FACTBOX-Penpix of potential Tunisian leaders
Jan 14 (Reuters) - Tunisian President Zine al-Abidine Ben Ali left office on Friday and elections were set for six months time, opening a new chapter in Tunisian history after he dominated the country for the past two decades.
Because he sidelined rivals and kept a tight lid on political debate, there is no obvious candidate who could succeed him as president. Main story:
Here are some of the possibles:
Prime Minister under Ben Ali since 1999, he is now caretaker president. He said he was taking over because the head of state was temporarily unable to carry out his duties.
A trained economist and technocrat, he is nicknamed "Tunisia's computer" because of his knowledge of economic issues.
People who have seen him operate say he is charismatic and a good communicator, but that he does not have any personal political ambitions. There were media reports last year that he was planning to quit politics and take a job in a bank.
In an interview with the private Nessma television station on Friday, the anchor addressed him as "Mr President." He interjected: "It's not Mr. President. I'd prefer if you call me prime minister."
It therefore seems unlikely he will be a candidate in presidential elections, but a lot can change in six months.
If he did decide to run, his biggest disadvantage would be that, in the public's perception, he is closely associated with Ben Ali's rule.
He was been a government minister since Ben Ali became president in 1987, is vice-president of the ruling RCD party, and he appeared several times in public to defend the government's handling of the protests which eventually forced Ben Ali out.
Foreign minister until the government was dismissed on Friday, Morjane is an experienced diplomat who was the first senior Tunisian official to reach out to opposition parties.
Asked about the possibility of a coalition early on Friday on France's Europe 1 radio, he said: "I believe it's possible and even totally normal."
Born on May 9, 1948, Morjane has been foreign minister for exactly one year. He studied in Geneva, the University of Wisconsin, and in the Hague, and worked for the United Nations High Commissioner for Refugees.
From 1996 he was Tunisia's ambassador to UN institutions in Geneva. He served as defence minister from 2005 until he was moved to the foreign ministry.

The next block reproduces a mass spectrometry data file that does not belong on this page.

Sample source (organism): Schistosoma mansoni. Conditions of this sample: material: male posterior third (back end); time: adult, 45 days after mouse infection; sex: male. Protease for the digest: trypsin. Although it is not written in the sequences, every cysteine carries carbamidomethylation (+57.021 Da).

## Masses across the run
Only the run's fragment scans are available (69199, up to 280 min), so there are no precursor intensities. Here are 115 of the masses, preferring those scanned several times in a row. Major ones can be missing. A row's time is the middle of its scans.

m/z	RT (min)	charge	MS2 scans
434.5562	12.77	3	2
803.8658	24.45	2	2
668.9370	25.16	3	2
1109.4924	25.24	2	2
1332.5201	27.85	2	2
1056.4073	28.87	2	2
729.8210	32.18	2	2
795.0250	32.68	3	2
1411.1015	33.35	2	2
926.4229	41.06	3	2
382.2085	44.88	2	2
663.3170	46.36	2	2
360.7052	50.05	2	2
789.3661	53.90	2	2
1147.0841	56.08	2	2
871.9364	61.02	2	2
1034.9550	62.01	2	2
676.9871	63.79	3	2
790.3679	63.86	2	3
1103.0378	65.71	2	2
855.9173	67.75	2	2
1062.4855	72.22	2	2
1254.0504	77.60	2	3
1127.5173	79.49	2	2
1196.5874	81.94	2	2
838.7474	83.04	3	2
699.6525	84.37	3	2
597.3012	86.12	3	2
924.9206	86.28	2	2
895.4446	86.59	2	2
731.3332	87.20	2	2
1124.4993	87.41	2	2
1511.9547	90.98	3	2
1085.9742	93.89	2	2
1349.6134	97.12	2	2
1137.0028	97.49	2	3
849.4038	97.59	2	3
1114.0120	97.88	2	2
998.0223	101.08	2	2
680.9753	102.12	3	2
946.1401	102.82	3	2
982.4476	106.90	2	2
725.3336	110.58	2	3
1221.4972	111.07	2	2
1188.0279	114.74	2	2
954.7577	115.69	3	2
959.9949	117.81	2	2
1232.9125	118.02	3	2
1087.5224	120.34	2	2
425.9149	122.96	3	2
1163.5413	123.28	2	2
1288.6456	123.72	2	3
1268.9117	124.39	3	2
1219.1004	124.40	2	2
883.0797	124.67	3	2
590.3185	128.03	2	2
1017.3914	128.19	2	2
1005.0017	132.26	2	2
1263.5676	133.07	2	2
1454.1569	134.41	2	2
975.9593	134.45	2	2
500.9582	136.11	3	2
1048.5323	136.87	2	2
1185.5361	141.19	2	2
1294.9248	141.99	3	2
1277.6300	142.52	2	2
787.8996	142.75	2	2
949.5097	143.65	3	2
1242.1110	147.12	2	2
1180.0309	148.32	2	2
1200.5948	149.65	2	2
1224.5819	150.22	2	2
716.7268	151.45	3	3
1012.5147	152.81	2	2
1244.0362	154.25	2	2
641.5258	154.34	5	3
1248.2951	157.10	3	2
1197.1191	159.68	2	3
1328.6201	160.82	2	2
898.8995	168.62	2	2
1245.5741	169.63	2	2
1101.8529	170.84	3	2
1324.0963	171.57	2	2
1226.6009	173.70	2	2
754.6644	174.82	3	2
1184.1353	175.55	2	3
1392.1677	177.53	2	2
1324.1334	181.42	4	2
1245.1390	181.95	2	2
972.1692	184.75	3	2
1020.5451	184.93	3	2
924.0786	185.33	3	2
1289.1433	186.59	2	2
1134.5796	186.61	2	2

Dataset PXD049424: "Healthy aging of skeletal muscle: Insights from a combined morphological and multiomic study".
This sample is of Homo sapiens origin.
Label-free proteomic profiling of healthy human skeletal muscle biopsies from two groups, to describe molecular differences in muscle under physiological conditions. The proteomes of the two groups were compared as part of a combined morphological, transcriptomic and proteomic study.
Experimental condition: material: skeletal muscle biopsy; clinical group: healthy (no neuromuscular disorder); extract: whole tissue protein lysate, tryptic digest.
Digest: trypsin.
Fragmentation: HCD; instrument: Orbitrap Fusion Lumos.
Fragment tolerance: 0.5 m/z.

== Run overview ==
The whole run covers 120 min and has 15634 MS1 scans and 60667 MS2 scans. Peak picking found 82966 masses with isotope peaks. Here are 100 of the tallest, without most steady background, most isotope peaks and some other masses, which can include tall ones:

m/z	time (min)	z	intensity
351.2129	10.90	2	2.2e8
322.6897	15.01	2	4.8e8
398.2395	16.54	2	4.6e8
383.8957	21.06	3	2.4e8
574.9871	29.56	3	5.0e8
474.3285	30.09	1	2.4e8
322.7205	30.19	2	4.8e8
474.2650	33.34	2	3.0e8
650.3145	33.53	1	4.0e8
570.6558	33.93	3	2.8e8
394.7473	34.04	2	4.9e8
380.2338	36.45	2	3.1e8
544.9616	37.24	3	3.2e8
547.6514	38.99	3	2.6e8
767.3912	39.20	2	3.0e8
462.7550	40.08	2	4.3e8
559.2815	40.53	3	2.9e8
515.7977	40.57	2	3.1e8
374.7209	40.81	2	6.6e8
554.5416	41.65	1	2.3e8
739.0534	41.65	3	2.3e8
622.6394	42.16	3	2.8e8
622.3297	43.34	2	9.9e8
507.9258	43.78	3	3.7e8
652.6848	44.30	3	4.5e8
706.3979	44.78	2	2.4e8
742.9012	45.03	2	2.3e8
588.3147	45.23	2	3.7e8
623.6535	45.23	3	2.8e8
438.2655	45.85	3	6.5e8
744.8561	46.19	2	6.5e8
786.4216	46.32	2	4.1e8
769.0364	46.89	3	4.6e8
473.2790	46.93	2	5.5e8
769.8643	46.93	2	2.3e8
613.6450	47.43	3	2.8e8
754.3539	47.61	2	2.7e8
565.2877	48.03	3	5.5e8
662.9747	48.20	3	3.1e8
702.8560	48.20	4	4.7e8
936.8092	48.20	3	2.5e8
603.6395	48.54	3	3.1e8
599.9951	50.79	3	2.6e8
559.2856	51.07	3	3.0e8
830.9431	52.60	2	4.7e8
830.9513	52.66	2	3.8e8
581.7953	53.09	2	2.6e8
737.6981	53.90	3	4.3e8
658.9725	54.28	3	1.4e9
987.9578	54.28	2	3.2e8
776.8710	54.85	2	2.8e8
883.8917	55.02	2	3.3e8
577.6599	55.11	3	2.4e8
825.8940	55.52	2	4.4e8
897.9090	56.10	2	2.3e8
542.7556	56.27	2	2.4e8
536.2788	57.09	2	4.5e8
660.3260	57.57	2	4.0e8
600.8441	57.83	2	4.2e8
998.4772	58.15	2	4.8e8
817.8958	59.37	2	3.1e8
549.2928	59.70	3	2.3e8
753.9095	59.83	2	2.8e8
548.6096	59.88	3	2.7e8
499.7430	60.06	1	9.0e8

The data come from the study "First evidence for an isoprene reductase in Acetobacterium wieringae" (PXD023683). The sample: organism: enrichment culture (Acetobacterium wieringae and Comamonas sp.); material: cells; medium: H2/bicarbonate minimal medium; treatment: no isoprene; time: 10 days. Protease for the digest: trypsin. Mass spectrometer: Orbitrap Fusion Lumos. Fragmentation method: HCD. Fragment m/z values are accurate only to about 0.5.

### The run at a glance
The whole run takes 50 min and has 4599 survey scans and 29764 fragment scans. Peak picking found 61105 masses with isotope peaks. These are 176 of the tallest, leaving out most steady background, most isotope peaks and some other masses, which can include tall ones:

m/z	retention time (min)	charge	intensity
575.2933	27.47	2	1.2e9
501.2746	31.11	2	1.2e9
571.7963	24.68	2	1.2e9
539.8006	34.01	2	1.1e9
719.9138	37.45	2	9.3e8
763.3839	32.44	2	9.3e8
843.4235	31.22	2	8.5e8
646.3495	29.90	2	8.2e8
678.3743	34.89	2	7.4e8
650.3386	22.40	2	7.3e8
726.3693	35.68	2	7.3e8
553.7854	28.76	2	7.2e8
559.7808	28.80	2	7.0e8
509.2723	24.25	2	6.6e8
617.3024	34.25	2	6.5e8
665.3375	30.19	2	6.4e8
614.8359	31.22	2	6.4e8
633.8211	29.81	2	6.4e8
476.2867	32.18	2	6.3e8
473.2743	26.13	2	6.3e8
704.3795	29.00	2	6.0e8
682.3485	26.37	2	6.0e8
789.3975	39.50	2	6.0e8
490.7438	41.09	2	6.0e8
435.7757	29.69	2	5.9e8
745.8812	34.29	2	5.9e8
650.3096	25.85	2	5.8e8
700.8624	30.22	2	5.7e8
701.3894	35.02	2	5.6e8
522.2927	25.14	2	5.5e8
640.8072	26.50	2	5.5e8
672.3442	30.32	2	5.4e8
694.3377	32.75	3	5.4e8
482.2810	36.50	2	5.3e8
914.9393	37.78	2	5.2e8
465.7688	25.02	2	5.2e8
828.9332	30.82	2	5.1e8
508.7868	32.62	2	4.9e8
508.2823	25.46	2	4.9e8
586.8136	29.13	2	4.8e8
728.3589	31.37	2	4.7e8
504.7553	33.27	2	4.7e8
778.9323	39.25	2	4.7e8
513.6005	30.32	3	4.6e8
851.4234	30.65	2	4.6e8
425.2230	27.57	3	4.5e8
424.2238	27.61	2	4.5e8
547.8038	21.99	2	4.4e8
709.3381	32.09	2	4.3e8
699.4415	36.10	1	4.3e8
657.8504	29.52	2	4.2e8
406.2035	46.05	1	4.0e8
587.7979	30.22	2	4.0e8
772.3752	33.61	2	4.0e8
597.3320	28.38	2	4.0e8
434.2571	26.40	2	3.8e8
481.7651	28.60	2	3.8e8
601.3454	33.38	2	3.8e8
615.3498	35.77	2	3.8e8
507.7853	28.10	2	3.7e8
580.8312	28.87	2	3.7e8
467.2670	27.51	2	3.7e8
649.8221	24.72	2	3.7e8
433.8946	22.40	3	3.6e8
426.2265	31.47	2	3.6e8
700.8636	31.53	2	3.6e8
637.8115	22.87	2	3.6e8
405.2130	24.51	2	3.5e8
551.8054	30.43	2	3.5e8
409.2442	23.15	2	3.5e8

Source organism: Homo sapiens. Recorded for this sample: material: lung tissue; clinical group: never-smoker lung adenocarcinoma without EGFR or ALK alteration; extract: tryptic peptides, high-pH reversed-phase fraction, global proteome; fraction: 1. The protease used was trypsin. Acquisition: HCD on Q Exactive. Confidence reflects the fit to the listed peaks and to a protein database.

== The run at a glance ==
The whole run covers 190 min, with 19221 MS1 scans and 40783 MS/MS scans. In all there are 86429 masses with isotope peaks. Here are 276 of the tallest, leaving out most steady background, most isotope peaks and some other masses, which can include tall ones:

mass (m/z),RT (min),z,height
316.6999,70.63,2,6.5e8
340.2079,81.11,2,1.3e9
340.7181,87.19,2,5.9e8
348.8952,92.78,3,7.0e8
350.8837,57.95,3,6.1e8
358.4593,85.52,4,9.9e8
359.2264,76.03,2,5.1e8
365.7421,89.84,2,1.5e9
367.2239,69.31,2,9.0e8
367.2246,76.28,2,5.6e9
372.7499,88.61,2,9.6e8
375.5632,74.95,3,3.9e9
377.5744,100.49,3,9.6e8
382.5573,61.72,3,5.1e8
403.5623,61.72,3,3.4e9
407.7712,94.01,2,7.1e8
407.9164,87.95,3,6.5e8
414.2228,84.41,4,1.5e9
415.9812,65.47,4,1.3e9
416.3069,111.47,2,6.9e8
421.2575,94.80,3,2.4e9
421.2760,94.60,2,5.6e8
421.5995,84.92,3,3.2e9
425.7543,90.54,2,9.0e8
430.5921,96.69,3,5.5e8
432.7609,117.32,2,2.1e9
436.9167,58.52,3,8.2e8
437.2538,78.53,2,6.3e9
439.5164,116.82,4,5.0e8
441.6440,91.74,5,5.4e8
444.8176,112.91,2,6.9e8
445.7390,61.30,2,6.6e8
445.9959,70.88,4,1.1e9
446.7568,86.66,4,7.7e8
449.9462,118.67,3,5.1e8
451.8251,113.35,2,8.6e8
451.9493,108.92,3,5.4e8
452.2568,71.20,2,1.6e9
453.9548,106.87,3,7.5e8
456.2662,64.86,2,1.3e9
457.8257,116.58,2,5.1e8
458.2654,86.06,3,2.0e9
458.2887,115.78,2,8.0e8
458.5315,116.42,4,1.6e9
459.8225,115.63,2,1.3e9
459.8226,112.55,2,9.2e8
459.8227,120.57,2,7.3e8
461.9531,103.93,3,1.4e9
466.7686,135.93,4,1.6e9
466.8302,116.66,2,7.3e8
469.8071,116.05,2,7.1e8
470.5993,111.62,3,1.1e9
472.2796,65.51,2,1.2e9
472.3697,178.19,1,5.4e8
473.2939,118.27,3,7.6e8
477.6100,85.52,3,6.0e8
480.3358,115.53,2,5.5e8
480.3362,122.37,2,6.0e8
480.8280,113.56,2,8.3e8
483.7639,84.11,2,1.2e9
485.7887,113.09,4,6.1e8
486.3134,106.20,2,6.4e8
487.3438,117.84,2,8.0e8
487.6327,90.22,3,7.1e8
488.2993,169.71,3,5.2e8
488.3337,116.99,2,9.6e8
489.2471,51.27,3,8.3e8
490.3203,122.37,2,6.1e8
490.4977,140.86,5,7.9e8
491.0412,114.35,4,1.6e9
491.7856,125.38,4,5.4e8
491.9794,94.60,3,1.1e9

Chebbi is an outspoken critic of the Tunisian authorities who stayed in the country while many of his opposition peers decided it was safer to go and live abroad.
He spent years being harassed by security forces, lambasted in the pro-government media and frustrated in his attempts to win elected office. At one point, he staged a hunger strike to protest at government repression.
Now he is being courted to join a coalition government and said he had been invited for a meeting with Ghannouchi.
"This is a crucial moment. There is a change of regime under way. Now it's the succession," he told France's I-Tele TV. "It must lead to profound reforms, to reform the law and let the people choose."
A lawyer by training, Chebbi is an extremely eloquent speaker who has long been seen by Western diplomats as the most credible figure in the opposition.
He founded the Progressive Democratic Party in the 1980s, and was its leader until 2006 when he stepped aside saying he wanted to provide an example of democratic change-over.
He applied to run in the 2009 presidential election but was ruled ineligible.
Because of a media blackout imposed on Ben Ali opponents for many years, Chebbi is not well-known outside a small circle of intellectuals and opposition activists. If he is to be a contender in the next presidential election, he will need to widen his appeal. (Compiled by Christian Lowe and Tarek Amara; Editing by Maria Golovnina)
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